Beijing may extend ban on free plastic bags
The ban on free plastic bags will extend from shops to restaurants and hospitals, according to an official from the Ministry of Commerce.
The ministry has been looking into extending the ban and will try to introduce the new policy as soon as possible, Li Jiajian, head of standardisation at the ministry's Commercial Service Department, was quoted as saying in a story Saturday in The Beijing News. Li did not provide a timetable.
But if the National Development and Reform Commission has its way, distribution of those plastic bags will be banned entirely. The report also quoted Li Jing, deputy head of the commission's Environmental Resources Department, as saying that the commission was preparing to submit legislation on the ban to lawmakers.
Both officials made the remarks on Friday at a seminar marking the third anniversary of the ban on free plastic bags, which went into effect June 1, 2008, the report said.
Requests made to the two ministries for comment yesterday were not answered.
Since the ban started, supermarkets, department stores and food markets have been banned from giving customers free plastic bags, and the production and use of ultra-thin plastic bags, which are considered to be highly polluting, is prohibited.
Wang Juan, a vegetable vendor at the Jinying food market in Beijing's Tuanjiehu community, said vendors at her market had been required to buy the same type of plastic bags from the market's owner since the ban took effect.
However, she did not know whether those bags polluted less than the ones used before, as they were also very cheap, and she admitted that they were still provided to consumers for free.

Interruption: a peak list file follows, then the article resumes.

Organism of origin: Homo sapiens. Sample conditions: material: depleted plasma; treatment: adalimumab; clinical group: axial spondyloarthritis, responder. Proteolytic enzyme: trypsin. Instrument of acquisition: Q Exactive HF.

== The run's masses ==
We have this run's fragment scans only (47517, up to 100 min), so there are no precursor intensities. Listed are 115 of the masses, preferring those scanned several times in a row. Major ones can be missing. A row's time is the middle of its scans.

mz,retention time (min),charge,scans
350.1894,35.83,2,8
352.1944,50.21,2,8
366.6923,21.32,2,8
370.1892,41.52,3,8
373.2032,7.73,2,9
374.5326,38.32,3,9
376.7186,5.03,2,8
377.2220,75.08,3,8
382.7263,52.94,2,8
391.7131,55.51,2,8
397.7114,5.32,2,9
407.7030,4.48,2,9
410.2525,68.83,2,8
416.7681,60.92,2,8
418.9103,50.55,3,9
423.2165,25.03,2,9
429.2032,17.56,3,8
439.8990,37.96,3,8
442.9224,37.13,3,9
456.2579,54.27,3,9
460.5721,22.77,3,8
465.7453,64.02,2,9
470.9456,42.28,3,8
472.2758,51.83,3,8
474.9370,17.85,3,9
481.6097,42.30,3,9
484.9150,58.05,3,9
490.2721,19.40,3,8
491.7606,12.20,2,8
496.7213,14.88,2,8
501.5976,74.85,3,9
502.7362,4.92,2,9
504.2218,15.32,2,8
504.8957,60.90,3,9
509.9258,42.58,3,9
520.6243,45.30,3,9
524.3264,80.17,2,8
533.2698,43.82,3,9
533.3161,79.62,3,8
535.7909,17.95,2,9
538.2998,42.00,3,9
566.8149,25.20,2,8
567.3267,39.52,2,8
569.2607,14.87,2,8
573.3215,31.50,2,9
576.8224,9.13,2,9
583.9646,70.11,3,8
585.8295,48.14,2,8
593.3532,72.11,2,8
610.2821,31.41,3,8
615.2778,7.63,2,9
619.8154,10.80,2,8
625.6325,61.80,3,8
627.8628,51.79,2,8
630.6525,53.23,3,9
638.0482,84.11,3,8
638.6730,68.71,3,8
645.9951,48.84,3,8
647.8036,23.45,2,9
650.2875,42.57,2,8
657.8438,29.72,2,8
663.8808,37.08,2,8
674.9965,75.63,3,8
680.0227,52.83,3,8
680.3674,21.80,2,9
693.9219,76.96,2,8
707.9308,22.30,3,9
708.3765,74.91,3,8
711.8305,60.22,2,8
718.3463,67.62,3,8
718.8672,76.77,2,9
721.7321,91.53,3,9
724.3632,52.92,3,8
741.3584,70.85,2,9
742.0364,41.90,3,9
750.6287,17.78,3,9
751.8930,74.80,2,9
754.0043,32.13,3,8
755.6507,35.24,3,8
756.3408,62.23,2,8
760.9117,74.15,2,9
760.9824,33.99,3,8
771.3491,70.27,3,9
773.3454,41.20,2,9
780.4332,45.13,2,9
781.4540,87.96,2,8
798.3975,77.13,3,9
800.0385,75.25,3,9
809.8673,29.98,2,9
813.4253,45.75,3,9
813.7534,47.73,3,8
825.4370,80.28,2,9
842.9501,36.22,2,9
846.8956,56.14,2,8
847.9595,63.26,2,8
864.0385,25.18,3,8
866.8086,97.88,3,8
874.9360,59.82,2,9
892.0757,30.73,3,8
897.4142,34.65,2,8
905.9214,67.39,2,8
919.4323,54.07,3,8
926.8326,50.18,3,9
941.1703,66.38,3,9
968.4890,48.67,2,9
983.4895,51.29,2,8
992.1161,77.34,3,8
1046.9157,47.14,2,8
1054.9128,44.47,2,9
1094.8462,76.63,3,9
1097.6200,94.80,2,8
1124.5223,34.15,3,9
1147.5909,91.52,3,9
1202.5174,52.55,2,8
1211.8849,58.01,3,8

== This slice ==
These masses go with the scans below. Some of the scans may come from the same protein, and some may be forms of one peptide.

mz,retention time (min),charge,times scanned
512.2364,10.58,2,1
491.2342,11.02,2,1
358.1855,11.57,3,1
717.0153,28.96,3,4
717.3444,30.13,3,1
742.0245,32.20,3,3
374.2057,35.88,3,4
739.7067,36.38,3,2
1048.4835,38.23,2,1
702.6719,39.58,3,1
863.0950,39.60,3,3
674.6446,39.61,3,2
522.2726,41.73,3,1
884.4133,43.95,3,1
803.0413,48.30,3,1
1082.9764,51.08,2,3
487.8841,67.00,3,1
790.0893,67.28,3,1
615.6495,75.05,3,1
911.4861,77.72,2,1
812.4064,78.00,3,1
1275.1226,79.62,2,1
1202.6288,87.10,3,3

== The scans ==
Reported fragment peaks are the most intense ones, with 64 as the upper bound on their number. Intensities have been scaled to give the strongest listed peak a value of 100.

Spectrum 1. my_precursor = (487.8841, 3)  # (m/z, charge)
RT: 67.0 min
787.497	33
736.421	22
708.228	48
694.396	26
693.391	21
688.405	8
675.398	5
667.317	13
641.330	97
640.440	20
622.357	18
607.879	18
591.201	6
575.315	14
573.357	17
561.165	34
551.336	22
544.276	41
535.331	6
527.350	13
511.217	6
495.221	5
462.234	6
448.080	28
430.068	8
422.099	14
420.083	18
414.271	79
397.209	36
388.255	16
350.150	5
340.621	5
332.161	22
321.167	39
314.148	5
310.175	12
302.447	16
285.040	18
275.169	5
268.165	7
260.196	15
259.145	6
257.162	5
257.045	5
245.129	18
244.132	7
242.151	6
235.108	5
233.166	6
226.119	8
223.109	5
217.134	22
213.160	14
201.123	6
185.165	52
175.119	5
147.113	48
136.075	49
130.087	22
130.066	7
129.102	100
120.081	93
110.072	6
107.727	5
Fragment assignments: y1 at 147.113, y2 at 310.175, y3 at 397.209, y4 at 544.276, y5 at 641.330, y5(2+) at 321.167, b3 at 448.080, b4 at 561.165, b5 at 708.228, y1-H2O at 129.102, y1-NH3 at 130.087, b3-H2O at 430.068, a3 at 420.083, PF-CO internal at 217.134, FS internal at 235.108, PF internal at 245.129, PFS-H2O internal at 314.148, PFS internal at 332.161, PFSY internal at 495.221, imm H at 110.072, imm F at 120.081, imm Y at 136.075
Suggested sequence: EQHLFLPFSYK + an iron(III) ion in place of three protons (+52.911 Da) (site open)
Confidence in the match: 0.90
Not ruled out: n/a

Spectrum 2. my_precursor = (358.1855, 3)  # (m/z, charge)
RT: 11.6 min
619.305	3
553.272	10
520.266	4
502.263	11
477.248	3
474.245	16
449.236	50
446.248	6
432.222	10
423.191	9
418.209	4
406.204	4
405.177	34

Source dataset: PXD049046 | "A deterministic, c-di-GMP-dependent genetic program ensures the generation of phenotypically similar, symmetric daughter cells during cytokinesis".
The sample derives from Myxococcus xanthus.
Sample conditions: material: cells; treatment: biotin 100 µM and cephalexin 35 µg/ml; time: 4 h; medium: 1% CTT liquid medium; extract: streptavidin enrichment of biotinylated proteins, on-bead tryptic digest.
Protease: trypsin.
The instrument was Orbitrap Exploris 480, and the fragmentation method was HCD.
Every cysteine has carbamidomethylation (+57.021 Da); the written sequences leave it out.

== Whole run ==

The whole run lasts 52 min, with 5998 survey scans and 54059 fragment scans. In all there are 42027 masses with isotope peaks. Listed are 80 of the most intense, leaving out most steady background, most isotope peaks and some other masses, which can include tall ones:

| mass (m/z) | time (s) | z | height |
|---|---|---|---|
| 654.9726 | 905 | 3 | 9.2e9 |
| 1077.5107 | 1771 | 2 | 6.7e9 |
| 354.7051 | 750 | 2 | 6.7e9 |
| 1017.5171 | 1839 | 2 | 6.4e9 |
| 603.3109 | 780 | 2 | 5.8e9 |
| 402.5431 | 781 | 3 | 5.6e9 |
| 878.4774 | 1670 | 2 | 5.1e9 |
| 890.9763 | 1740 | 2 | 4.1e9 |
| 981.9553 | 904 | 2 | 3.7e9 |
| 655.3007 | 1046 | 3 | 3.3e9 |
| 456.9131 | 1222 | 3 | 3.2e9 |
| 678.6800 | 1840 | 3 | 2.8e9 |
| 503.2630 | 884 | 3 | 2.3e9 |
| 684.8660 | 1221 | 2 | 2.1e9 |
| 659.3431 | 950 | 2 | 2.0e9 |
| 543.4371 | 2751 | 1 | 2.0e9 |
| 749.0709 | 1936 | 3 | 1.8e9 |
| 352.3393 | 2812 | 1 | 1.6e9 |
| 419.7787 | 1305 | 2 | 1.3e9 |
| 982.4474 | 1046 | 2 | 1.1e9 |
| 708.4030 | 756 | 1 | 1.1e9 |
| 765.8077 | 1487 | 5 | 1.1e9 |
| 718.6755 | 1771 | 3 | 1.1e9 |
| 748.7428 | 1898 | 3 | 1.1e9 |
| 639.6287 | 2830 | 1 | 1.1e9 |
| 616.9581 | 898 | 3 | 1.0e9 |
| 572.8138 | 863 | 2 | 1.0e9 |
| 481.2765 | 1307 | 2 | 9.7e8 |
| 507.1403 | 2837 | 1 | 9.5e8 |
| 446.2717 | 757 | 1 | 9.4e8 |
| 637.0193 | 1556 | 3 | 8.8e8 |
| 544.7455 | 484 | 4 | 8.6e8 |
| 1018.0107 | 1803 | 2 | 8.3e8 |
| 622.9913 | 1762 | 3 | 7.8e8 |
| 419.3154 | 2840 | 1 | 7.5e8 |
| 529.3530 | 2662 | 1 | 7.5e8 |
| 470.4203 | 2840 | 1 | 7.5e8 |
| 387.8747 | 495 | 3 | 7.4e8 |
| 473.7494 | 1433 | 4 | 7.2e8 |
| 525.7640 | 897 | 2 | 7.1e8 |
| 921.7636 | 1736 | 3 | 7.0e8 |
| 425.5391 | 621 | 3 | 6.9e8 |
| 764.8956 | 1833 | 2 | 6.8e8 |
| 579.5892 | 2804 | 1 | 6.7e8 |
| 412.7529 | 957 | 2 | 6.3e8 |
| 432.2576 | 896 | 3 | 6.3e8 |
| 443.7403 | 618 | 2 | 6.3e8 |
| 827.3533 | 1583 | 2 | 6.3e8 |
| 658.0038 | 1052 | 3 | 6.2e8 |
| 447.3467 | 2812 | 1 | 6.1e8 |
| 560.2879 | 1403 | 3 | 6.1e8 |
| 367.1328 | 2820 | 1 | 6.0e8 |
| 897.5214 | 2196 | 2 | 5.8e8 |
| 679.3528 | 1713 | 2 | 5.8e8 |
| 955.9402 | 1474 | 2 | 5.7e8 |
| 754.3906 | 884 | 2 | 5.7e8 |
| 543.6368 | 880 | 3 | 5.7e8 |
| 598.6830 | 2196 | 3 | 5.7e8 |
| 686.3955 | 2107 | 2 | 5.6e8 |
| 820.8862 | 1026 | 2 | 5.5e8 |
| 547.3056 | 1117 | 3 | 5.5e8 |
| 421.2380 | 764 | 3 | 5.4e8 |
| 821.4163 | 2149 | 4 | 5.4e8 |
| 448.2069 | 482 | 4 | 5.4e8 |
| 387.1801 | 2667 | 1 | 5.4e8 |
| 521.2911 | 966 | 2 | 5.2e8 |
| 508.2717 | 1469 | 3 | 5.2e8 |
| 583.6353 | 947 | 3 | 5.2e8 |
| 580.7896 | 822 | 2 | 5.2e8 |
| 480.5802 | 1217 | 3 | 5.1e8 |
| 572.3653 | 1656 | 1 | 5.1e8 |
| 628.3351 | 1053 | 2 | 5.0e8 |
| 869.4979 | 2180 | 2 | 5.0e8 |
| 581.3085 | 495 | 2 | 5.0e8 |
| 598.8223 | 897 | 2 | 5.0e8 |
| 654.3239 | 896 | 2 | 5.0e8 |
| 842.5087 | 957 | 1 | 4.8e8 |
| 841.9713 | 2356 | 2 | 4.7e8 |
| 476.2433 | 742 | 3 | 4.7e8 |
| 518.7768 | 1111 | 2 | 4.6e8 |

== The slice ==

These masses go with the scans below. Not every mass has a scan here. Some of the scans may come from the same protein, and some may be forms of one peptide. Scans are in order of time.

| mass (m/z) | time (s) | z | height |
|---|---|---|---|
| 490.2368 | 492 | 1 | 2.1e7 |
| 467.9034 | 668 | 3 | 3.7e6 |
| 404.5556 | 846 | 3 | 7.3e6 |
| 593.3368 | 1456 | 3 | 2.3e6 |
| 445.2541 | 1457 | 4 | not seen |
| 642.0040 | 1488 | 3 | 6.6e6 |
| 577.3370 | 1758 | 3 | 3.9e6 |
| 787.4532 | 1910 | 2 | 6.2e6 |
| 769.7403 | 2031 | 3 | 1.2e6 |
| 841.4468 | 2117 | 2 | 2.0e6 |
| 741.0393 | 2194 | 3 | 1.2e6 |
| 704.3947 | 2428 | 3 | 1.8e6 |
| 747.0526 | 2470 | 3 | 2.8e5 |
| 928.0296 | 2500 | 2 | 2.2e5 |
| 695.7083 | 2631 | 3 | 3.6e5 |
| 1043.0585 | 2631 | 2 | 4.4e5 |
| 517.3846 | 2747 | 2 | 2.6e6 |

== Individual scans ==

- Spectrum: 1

'For vegetables, we use two kinds of designated bags.
'The bigger [we buy for] 5 yuan (HK$6) per 100 pieces, and the smaller ones sell for half that price,' Wang said, adding she was fine with the change because it barely raised the cost.
A survey of the plastic-bag market, conducted over the past three years by the International Food Packaging Association, showed that the ban was implemented least strictly in food wholesale markets, as vendors continued using cheap, ultra-thin bags for fear of losing business if they charged customers for bags.
Of the 10 markets in Beijing it investigated, seven used designated plastic bags, but not all of those designated bags were allowed, the association said in a report posted on its website.
Wang Guyue, a housewife in Shanghai, said the difficulty in abandoning plastic bags was partly because of the country's underdeveloped paper-packaging industry.
'Chances are slim that the seller will provide you a paper bag, whether for free or not, when you buy stuff in China,' she said.
She added that the free plastic bags provided in the fruit and vegetable sections of supermarkets were extremely wasteful and the practice often abused.
'Many old people tend to take more such bags than they need when shopping in supermarkets, because if they don't buy much, they can save money by not buying bigger bags at the counter,' she said, adding that a lack of environmental awareness had been hindering the ban.
The number of plastic bags used on the mainland every day before the ban on giving them out free
Source: The International Food Packaging Association